Why do you hate capital letters?/Is your keyboard broken?/Do you think you’re some kind of linguistic iconoclast? 

over the years on goodreads, i’ve been asked this question at least a hundred times. and i wish i had a good answer, but it was never a conscious decision i made. i’m just bad at typing – now and always, and it’s speedier to just go clack-clack-clack without having to drift from the keyboard’s center. in the earliest days, i didn’t even use apostrophes, so be grateful i’ve yielded that much. this is just me writing casually at parade rest. it should in no way impugn the reputation of little rhody’s fine public school system, nor the higher education provided by nyu or queens college; when i am wearing my professional writing shoes, you will find that i use capital letters masterfully.

short answer: so lazy

What is readers’ advisory and why are you always going on and on about it?

readers’ advisory is a discipline within the realm of library science whose purpose is to find the right book for the right reader at the right time, ‘cuz robots just aren’t good at it. the worst “personalized” algorithm-generated book recommendations just suggest other titles by authors whose books you’ve purchased, which helps no one. more sophisticated services may recognize a reader’s preference for “mysteries” or “historical fiction,” but often don’t take into account the differences within that very broad category – fans of cozy cat mysteries might also enjoy gritty scottish police procedurals, philippa gregory devotees might also dig military novels set in roman times, but those aren’t typical overlaps. what readers’ advisory does is get to the umami of books – it’s a trained human using a combination of art, science, intuition, psychology and their formidable human bookbrains to identify not “what the book is about,” which is only one part of the pleasure of leisure reading but also “how the book makes a reader feel.” in the general, it’s dissecting books down to their various affective bones – identifying all the possible reasons a reader could have for loving a book, and then finding books with similar appeals to all of ‘em. in the specific, it’s using interviews and detective work in one-on-one sessions to figure out what an individual reader responds to in the books they enjoy, and using that information to direct them to books matching their preferences.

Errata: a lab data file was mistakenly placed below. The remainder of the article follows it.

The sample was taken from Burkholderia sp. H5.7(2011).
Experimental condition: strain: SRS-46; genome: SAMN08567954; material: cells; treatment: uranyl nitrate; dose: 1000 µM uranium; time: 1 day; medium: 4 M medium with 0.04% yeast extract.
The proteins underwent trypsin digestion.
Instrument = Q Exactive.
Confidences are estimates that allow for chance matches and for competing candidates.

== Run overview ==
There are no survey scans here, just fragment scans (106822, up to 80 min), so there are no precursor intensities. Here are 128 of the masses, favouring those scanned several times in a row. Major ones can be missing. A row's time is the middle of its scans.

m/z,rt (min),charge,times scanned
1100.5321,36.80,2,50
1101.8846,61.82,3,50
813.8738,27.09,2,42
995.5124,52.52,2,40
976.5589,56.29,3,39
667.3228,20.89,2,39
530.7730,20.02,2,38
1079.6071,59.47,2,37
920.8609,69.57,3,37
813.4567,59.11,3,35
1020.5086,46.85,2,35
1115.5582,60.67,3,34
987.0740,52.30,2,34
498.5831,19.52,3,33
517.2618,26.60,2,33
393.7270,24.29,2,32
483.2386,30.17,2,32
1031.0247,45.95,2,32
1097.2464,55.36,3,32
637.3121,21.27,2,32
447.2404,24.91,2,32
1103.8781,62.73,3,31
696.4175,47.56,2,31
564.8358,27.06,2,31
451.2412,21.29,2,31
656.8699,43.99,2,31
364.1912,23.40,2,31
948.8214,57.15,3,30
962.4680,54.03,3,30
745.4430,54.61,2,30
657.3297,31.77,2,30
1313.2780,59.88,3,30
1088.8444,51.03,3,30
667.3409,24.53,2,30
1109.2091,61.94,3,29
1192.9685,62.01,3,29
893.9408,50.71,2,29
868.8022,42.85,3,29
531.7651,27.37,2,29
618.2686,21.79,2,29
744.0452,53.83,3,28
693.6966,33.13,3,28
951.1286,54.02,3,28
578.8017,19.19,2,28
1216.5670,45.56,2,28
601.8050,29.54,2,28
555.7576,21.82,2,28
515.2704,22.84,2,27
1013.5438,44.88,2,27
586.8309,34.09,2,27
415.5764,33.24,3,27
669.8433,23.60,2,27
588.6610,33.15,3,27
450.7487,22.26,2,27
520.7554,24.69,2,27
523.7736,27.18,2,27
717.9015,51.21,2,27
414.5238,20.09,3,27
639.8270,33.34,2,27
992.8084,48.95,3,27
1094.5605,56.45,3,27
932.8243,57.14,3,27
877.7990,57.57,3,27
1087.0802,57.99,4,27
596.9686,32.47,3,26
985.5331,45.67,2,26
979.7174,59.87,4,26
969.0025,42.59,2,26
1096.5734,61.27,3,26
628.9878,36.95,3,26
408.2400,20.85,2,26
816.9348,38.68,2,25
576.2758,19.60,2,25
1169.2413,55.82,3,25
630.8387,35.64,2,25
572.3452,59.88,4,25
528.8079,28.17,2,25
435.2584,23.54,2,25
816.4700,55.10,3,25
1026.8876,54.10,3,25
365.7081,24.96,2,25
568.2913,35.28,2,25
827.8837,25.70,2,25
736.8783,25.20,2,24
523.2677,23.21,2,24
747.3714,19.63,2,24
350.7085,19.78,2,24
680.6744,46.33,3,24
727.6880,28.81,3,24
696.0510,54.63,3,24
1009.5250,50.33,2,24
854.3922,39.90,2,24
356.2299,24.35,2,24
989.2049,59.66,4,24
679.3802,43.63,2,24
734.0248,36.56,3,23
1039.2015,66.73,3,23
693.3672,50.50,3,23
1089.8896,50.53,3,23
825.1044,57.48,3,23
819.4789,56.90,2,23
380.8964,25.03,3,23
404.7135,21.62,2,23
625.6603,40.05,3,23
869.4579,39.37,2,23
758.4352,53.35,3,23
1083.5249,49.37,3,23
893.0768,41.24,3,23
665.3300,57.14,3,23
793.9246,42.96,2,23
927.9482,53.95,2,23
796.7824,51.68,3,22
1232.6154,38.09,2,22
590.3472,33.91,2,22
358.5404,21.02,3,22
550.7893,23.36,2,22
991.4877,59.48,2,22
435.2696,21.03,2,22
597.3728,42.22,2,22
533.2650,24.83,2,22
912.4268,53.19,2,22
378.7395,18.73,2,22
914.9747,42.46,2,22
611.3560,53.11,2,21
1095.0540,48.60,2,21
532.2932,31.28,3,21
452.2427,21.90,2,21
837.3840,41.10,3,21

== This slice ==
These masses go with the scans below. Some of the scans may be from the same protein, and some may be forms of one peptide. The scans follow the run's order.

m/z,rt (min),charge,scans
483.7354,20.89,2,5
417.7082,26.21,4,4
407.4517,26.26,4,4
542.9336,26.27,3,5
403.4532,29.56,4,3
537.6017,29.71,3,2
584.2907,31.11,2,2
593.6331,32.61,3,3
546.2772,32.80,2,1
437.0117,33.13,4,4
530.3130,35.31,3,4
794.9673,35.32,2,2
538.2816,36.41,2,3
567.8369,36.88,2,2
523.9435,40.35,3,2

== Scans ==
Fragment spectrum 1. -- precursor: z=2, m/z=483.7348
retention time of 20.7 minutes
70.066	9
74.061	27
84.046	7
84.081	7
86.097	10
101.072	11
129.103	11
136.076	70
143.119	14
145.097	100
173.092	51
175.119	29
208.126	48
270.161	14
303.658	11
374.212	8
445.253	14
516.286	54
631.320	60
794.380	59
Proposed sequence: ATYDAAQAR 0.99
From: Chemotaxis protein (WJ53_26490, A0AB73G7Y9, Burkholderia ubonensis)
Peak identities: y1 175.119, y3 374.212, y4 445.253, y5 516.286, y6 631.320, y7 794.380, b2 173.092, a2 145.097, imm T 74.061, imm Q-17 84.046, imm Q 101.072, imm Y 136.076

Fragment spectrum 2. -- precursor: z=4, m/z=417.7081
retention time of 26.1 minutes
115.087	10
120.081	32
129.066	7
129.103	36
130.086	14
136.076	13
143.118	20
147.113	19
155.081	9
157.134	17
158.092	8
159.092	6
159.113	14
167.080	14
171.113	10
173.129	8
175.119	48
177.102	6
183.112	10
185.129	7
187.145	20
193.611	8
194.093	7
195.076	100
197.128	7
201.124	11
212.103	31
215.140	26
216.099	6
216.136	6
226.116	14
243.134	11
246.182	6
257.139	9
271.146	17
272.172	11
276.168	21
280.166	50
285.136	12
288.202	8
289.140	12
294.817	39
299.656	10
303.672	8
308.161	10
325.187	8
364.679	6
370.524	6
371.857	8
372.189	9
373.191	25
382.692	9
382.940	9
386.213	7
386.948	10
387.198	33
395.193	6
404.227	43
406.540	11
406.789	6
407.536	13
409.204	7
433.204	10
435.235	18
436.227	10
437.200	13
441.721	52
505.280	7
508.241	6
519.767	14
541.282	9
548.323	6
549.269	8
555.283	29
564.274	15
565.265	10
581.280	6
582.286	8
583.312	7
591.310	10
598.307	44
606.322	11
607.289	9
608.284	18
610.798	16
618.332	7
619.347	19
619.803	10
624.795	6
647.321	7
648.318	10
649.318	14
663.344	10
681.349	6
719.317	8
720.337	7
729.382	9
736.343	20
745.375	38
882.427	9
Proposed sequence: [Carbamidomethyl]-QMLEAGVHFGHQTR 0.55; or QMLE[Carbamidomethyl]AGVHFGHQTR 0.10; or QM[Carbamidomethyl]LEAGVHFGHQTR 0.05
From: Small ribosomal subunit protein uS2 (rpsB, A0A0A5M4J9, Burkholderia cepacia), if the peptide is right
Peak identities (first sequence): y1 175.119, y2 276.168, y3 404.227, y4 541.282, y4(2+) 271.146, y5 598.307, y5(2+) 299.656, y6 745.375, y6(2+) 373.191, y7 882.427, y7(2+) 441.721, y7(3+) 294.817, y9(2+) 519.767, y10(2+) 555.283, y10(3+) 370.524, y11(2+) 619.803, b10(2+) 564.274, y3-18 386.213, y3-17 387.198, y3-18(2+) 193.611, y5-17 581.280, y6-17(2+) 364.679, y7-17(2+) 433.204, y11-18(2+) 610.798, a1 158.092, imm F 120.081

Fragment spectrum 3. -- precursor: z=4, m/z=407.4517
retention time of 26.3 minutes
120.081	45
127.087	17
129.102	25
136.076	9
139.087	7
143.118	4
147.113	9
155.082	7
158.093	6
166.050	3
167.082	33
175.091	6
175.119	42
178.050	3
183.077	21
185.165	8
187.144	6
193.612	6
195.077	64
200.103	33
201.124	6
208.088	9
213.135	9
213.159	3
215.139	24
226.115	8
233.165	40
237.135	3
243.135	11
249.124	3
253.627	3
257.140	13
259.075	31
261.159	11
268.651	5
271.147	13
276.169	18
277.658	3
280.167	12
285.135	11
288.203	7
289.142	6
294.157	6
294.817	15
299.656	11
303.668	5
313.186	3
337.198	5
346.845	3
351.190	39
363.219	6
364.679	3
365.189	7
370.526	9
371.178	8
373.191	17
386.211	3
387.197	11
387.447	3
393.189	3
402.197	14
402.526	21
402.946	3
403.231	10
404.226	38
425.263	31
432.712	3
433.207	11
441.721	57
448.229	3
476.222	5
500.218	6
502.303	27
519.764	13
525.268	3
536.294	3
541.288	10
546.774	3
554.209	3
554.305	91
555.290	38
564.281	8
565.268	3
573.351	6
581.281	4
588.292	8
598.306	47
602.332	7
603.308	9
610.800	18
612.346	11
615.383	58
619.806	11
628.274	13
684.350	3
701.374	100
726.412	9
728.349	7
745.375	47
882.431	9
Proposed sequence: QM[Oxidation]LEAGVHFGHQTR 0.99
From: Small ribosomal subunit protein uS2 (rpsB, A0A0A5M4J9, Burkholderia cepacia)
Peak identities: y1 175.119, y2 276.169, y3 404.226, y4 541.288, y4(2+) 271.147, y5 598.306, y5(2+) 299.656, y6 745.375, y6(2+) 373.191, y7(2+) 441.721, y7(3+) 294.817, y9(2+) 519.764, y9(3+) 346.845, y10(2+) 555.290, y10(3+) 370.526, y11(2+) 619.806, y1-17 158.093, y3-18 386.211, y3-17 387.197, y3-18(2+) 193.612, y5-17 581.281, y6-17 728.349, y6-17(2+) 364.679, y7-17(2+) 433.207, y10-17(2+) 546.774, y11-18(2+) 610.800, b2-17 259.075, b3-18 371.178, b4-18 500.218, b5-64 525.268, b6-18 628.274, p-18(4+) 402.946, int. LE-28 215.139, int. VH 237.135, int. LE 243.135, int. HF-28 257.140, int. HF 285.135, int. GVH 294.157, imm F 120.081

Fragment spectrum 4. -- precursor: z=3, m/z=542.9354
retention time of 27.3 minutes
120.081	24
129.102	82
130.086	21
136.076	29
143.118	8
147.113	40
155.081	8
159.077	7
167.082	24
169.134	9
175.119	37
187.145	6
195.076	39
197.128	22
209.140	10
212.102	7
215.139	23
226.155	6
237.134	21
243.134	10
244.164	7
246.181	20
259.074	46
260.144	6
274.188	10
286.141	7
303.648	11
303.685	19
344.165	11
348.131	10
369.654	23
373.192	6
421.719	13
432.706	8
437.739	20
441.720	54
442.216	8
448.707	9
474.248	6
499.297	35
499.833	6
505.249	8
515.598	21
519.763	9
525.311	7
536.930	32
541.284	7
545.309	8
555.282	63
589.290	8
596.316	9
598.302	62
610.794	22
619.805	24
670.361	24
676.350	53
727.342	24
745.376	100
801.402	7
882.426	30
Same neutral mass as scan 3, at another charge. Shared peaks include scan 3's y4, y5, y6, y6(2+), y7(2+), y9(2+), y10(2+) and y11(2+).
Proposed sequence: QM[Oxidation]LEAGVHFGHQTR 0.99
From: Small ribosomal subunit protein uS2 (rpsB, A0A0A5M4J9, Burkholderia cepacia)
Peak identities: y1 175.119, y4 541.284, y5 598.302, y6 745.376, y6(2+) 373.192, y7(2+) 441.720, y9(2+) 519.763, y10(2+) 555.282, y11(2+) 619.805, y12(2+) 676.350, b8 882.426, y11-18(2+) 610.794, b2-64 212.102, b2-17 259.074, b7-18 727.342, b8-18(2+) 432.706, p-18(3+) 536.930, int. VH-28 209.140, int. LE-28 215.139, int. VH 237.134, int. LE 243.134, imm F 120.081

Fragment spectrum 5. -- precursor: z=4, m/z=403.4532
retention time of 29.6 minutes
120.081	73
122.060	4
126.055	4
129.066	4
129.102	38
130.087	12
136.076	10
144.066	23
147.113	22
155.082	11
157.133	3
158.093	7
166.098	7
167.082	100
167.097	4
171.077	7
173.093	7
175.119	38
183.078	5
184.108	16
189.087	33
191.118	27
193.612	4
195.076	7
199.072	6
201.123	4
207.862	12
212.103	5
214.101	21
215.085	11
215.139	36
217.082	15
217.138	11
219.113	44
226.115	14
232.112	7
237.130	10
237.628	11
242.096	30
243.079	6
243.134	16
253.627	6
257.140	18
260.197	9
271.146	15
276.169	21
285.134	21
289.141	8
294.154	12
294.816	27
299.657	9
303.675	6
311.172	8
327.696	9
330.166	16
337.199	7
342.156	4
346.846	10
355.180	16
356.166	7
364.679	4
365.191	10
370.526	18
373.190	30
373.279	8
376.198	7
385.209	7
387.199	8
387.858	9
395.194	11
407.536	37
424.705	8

short answer: match.com for books

Do you accept ARCs and review requests? 

i doooo, but over the years, i’ve developed relationships with publishers and authors and it’s already difficult to keep up with their offerings. i have that burning desire in me to “do all the things for all the people,” and for a while, i was able to keep up, but the longer i was around, the more requests were being made, and my scalability has been poor, since i still gotta clock in to day job(s) and do my dishes & etc. it’s gotten to the point that most of the time, i can’t even decline requests with a courteous note – and as much as i hate coming across as a dick, my time is pretty limited as i work a ton of small jobs while looking for my one big dream job. if you would like to hire me for my dream job; one in which i can unleash all of my training and my innate talent for readers’ advisory, drop me a line. i work hard and i play nice and i know about all the books. i’ll even use the shift key.

short answer: sometimes.

Explain your cat-ratings, madame.

gladly, although i’ve never spent as much time sweating over whether the stars/cats are accurate measurements of how much i enjoyed a book as i have over the review part, where i can get into all the whys and wherefores of my bookfeels, and sometimes i will come across an old review and be shocked at having granted four-stars to books that, in my memory, are clearly threes. quantifying a reading experience is hard, and you can’t always trust cats to give you the full story, but generally:

  1 cat: zero nutritional value
  2 cats: not good enough to like, not bad enough to throw
3 cats: this is everything from “like-not-love,” to “not for me but i can easily see people liking it,” to that murky, “i don’t know if i feel anything at all about this.”
4 cats: very good to great
5 cats: this is why i read

i do not give half-cats, because that is animal cruelty.

 means “unstarred,” which is not the same as “zero stars.” i do not rate certain books, like monsterporn, because i don’t read those for literary pleasure.

short answer: meow

Then why read monsterporn, if not for literary pleasure? Oh, wait – eww.

mind out of the gutter, please! i do not read them for sensual pleasure, but because i am a scholar of monsterotica! it’s more of an independent study at the unaccredited university of “let me show you this thing i found!,” and the fun for me lies more in the writing of the review than the reading of the book, so it’d be unfair to rate them alongside books read for pleasure.

short answer: for you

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this feels gauche, but when i announced i was starting a blog, everyone assured me this is a thing that is done. i’m not on facebook, i’ve never had a cellphone or listened to a podcast; so many common experiences of modern life are foreign to me, but i’m certainly struggling financially, so if this is how the world works now, i’d be foolish to pass it up. any support will be received with equal parts gratitude and bewilderment.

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